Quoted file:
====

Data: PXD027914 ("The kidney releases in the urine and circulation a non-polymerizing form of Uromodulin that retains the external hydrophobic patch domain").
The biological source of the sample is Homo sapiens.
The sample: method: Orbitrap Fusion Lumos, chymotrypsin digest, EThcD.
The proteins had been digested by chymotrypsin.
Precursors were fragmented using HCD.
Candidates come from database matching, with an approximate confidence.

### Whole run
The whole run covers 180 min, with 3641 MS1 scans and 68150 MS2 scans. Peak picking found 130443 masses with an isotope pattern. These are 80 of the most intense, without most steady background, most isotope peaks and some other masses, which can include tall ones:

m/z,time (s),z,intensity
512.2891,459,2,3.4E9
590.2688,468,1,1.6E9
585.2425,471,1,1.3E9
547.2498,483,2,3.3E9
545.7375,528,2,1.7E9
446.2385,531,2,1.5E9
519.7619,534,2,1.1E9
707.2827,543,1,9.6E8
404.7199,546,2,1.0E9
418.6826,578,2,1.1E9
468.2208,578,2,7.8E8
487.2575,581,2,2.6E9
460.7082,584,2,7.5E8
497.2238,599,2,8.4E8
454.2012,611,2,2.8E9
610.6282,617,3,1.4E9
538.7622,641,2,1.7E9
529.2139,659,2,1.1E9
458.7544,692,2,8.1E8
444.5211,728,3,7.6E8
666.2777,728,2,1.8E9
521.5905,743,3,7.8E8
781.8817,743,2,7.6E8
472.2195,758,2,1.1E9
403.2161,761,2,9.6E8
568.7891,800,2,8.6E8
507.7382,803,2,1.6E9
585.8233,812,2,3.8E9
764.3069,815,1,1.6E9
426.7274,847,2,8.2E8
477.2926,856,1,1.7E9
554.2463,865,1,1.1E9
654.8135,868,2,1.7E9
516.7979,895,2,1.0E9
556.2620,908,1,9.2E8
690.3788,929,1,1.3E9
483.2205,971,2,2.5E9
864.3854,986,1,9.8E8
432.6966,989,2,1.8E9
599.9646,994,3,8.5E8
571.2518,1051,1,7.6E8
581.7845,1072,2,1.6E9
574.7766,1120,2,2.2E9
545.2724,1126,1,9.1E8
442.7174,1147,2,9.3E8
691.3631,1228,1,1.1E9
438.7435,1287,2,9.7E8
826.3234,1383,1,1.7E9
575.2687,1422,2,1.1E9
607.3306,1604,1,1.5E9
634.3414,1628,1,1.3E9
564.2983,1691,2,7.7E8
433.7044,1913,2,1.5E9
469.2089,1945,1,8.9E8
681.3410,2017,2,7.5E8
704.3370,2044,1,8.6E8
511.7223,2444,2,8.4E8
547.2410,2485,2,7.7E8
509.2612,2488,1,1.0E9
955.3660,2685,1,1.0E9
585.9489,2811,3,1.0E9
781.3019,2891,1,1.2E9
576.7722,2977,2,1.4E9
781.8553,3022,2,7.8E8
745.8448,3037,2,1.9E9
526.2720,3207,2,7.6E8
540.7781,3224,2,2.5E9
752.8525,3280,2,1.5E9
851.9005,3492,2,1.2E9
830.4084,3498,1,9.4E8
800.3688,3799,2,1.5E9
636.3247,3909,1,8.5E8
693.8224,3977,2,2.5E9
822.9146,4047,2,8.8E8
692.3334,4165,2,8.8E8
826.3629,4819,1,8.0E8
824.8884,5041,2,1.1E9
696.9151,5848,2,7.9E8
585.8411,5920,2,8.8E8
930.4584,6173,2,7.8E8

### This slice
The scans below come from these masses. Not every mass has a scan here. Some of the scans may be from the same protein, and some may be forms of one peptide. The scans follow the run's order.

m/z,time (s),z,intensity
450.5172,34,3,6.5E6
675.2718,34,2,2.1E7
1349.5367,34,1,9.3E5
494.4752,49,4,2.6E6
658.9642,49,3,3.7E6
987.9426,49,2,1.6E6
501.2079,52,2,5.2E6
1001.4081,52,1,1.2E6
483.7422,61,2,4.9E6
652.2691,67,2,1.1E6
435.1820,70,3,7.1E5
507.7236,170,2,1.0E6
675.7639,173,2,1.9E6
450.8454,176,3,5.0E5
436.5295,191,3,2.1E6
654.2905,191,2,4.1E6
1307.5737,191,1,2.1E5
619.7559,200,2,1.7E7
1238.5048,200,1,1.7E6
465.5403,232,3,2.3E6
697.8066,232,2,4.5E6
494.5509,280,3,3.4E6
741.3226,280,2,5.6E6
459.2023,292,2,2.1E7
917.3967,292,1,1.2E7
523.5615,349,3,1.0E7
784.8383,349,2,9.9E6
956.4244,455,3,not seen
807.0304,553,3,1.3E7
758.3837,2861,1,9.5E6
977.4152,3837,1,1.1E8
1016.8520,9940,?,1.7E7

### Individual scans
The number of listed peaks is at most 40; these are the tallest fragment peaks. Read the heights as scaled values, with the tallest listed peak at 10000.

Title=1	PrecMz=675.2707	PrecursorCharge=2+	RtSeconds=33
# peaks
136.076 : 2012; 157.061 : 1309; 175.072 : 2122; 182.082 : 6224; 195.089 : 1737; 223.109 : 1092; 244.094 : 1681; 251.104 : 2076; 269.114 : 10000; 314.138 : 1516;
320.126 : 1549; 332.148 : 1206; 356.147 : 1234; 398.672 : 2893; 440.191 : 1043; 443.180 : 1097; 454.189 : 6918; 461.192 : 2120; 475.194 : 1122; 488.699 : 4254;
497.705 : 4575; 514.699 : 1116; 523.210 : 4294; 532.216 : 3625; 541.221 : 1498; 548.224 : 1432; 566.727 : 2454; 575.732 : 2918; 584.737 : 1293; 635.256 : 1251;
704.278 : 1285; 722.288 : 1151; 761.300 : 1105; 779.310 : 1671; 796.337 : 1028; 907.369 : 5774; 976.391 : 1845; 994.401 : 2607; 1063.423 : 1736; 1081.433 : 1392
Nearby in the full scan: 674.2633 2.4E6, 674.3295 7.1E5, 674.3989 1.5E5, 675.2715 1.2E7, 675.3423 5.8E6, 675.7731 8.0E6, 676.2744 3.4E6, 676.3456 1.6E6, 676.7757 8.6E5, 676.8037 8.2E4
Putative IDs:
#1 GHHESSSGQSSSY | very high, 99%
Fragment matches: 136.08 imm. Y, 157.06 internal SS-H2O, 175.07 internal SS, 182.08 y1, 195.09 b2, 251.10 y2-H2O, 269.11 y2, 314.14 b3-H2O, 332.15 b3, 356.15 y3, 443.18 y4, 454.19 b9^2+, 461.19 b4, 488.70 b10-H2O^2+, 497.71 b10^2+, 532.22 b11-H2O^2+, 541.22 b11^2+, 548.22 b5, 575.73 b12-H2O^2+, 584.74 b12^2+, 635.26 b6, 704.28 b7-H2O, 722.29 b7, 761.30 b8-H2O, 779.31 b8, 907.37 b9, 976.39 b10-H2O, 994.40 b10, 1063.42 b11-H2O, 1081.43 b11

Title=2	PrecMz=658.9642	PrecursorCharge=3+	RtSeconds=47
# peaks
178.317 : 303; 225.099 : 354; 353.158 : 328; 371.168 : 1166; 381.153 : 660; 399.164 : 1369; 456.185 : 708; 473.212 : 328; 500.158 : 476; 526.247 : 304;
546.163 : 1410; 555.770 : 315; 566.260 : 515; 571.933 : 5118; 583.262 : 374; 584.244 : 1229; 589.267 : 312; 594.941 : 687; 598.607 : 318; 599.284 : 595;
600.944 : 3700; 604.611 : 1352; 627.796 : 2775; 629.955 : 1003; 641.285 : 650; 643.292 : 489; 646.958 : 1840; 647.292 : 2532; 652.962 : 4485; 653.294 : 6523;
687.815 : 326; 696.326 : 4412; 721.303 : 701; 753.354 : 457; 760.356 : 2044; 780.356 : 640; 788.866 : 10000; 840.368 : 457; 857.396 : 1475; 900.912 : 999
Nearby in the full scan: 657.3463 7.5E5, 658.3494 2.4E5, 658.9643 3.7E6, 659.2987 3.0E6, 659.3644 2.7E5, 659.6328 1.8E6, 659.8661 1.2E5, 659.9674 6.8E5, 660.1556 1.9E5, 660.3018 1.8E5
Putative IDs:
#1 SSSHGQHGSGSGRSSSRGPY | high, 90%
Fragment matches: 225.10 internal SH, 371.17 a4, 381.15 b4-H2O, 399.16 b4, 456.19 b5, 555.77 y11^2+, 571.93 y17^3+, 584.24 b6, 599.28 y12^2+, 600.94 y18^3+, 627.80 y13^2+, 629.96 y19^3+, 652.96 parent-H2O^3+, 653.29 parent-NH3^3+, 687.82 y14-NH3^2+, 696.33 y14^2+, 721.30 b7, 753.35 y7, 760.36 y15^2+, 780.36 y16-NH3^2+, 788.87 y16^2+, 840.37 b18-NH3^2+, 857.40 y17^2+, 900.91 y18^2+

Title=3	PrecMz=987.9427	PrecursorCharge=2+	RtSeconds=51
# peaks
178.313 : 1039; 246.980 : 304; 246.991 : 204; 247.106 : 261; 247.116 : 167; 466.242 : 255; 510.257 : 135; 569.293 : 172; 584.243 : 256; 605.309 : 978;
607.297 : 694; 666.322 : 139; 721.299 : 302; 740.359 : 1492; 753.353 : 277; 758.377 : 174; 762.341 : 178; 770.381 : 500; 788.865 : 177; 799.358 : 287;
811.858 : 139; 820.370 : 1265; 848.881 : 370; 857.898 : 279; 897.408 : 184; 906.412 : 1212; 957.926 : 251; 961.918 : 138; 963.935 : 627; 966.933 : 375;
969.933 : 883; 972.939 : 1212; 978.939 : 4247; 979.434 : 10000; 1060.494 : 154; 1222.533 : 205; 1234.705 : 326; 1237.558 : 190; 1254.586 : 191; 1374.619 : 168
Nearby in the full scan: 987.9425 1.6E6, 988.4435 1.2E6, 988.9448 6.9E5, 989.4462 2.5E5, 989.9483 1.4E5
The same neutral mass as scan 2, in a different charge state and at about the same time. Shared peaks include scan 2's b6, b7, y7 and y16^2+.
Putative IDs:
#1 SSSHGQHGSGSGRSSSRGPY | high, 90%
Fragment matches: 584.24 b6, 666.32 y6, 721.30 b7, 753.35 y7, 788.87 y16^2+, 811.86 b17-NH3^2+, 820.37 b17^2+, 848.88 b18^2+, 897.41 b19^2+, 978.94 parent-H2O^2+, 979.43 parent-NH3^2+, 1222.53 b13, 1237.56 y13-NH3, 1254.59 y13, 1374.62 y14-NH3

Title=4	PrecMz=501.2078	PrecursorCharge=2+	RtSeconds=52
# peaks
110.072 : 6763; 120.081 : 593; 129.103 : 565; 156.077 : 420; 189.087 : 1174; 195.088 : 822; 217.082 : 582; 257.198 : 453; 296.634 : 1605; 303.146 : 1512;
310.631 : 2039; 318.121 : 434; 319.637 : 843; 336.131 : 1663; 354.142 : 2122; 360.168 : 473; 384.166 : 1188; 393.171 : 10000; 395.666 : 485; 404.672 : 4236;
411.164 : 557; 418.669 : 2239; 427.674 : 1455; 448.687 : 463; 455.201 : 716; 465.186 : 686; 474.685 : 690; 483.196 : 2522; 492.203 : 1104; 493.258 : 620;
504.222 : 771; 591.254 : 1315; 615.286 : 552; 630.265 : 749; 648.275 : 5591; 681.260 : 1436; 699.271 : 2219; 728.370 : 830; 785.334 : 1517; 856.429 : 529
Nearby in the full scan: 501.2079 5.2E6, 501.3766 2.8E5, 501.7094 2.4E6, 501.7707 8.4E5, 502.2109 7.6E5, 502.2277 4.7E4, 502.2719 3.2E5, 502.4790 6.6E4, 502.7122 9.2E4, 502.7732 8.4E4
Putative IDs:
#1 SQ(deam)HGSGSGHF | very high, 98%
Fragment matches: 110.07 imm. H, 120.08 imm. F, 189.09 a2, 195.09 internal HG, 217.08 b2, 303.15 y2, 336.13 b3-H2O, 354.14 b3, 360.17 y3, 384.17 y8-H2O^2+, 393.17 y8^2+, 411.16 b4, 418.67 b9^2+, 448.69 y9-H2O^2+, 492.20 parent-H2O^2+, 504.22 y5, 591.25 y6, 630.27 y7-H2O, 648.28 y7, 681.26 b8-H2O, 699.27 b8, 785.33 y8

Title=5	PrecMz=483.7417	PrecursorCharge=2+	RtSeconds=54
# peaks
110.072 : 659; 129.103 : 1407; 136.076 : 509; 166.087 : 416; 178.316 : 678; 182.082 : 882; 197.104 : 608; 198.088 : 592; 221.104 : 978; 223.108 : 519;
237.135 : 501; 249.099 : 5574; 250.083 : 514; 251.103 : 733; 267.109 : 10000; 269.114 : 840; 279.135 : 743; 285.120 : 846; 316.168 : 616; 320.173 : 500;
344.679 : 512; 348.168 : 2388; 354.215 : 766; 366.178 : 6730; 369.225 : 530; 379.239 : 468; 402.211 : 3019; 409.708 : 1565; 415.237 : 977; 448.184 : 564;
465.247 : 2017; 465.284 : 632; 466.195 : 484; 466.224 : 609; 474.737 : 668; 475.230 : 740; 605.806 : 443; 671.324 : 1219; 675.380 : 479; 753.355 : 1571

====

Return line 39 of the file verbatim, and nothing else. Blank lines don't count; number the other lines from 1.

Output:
426.7274,847,2,8.2E8